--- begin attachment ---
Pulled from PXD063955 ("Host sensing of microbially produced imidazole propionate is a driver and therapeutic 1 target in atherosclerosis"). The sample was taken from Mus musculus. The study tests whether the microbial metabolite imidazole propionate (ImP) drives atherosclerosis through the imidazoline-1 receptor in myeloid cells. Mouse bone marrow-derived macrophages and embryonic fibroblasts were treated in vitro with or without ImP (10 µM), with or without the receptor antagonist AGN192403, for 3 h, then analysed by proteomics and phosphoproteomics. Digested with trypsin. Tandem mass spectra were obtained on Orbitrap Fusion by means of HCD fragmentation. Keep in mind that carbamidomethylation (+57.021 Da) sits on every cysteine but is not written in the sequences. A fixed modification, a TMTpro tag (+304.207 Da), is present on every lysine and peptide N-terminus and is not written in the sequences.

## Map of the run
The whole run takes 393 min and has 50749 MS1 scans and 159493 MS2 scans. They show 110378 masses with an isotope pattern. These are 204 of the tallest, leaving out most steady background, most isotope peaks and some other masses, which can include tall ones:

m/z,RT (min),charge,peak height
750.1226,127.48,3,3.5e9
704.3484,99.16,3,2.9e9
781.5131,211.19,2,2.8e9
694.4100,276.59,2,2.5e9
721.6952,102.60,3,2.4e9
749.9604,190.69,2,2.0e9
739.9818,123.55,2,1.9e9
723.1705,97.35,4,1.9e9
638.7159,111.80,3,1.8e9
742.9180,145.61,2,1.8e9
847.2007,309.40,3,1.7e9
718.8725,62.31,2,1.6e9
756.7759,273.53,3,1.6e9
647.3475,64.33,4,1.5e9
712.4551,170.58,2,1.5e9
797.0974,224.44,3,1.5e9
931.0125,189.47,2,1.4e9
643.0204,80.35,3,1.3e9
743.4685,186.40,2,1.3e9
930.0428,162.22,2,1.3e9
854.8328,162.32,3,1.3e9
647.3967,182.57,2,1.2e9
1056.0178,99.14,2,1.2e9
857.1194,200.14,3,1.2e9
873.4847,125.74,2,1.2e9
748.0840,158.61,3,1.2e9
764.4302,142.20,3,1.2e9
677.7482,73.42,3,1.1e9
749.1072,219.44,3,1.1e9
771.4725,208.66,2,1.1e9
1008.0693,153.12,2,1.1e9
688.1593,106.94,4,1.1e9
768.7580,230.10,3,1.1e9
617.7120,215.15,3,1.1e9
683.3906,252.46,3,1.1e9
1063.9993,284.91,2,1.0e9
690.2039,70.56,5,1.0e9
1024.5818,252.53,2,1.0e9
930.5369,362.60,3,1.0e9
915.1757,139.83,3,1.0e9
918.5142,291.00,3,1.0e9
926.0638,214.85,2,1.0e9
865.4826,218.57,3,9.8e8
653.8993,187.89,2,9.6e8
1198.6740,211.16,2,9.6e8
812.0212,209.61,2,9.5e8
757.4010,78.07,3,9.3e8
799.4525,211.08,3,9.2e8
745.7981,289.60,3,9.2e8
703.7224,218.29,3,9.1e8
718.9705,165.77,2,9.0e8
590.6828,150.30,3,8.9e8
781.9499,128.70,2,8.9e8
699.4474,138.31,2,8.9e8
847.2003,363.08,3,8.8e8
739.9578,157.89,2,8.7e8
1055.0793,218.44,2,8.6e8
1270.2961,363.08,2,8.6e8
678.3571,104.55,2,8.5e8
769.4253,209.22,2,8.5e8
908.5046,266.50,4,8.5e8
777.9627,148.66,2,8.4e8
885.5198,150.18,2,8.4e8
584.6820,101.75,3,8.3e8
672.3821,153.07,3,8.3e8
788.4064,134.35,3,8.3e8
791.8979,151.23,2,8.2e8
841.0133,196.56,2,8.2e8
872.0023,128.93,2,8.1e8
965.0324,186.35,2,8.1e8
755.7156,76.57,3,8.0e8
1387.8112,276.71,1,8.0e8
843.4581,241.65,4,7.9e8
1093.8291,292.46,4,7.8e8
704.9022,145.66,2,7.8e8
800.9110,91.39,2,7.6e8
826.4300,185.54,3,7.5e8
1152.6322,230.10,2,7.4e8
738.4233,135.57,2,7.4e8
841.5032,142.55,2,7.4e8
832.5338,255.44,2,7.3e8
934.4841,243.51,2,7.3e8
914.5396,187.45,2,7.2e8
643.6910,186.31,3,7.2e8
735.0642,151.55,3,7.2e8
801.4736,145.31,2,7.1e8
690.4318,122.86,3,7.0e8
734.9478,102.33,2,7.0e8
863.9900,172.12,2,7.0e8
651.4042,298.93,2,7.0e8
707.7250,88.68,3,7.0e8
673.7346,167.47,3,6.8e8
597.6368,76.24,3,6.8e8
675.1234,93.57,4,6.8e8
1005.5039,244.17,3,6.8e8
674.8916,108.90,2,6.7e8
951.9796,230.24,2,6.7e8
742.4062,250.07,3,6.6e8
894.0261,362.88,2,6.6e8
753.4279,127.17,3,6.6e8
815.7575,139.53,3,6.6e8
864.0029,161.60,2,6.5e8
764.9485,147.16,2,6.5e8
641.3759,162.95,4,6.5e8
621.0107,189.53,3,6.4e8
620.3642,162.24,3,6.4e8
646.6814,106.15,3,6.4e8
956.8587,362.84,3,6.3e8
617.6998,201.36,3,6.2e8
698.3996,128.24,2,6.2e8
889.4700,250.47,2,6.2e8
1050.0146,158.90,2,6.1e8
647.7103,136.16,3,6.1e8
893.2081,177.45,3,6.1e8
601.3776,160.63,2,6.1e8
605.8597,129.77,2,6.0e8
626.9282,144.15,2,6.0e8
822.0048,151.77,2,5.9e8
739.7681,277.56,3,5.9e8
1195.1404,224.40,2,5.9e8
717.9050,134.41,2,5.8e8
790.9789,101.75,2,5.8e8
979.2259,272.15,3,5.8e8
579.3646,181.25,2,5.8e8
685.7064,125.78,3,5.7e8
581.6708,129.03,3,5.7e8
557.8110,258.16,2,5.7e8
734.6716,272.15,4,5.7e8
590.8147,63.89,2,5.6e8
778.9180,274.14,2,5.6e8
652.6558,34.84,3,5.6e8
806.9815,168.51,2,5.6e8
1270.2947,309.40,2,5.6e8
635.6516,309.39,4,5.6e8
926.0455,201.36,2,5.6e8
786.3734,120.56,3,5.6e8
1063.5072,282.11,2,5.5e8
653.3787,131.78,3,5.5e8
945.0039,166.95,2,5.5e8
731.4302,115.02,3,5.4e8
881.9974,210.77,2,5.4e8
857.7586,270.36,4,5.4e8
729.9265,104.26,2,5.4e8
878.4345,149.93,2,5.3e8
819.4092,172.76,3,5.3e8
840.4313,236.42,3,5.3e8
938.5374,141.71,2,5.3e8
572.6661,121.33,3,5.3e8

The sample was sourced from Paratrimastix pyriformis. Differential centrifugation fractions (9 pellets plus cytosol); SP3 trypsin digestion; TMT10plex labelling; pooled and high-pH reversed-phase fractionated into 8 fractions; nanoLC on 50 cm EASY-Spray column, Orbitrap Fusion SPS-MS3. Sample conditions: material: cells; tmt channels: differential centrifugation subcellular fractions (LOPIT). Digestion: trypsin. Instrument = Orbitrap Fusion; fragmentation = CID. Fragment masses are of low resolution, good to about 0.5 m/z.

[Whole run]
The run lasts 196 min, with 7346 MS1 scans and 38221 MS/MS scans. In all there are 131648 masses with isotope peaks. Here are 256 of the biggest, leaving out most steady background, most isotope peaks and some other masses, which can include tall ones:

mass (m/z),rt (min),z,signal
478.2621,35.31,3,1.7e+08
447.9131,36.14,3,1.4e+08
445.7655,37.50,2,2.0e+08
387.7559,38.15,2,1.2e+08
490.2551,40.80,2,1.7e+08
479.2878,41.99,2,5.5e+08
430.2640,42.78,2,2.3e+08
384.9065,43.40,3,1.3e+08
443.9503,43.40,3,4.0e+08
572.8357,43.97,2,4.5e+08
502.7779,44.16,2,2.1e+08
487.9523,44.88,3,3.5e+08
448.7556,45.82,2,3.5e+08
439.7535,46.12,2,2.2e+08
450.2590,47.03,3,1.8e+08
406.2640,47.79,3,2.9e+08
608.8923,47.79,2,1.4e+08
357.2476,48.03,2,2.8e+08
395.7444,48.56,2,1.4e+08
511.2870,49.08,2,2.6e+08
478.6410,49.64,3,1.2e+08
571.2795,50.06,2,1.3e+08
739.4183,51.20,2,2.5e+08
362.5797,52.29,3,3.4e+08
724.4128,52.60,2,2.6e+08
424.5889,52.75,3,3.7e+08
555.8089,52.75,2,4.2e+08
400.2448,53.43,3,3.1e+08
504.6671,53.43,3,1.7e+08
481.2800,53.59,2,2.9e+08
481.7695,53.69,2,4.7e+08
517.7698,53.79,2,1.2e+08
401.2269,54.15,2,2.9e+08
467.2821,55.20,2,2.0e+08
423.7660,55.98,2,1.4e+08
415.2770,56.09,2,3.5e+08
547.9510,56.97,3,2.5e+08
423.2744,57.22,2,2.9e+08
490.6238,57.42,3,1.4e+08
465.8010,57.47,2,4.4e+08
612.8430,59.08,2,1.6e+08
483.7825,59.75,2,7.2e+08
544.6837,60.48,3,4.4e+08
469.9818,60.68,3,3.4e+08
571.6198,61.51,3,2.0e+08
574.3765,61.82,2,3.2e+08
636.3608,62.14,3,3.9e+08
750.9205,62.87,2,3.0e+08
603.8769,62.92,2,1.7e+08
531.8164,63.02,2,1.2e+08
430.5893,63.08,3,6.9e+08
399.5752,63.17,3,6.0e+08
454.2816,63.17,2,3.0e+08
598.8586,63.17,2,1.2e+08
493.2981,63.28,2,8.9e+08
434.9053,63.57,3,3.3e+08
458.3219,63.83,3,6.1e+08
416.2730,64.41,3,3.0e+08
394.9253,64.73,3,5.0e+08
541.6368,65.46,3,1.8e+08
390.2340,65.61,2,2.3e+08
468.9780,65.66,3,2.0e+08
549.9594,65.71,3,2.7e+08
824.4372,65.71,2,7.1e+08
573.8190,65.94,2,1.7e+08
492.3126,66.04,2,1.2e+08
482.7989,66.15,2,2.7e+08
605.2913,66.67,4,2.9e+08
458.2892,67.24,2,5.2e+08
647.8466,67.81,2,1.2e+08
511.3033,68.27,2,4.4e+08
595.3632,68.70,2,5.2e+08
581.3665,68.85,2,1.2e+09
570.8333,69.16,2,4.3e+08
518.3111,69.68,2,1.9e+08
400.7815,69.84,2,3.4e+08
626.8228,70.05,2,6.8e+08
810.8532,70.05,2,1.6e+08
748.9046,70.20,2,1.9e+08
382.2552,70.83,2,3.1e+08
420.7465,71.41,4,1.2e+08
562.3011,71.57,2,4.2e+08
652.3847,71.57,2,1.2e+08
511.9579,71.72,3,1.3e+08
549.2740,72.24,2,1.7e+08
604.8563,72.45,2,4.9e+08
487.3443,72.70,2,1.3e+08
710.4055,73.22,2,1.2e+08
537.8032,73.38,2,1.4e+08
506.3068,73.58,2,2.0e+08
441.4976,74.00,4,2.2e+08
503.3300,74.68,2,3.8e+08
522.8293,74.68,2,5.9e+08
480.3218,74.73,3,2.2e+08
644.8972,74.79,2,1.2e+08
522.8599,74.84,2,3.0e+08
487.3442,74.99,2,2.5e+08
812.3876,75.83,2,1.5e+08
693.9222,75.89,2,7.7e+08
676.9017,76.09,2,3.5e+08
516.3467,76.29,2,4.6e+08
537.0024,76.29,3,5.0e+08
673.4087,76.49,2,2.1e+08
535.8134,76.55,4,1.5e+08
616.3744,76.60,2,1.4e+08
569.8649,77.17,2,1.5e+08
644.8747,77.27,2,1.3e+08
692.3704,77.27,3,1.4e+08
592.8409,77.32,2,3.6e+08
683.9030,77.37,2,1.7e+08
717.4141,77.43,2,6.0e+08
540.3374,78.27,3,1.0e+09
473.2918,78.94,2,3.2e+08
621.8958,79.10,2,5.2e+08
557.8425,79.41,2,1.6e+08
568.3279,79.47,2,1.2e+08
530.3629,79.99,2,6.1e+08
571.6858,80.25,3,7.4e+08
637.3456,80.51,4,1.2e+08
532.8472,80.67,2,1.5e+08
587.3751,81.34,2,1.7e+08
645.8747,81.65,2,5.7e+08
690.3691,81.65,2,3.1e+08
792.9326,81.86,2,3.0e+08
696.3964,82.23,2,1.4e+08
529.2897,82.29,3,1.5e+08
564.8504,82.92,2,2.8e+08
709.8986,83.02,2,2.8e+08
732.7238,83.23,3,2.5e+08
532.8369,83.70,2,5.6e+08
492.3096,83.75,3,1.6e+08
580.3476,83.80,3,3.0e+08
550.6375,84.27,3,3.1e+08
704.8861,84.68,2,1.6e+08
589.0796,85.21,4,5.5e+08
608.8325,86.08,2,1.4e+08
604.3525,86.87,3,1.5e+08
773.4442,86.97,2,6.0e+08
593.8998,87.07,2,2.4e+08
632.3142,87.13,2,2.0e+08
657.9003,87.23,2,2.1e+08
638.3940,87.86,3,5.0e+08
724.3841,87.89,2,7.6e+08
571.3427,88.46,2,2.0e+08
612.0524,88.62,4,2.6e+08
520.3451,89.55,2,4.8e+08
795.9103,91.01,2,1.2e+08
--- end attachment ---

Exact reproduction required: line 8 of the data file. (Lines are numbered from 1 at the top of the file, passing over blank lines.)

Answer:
694.4100,276.59,2,2.5e9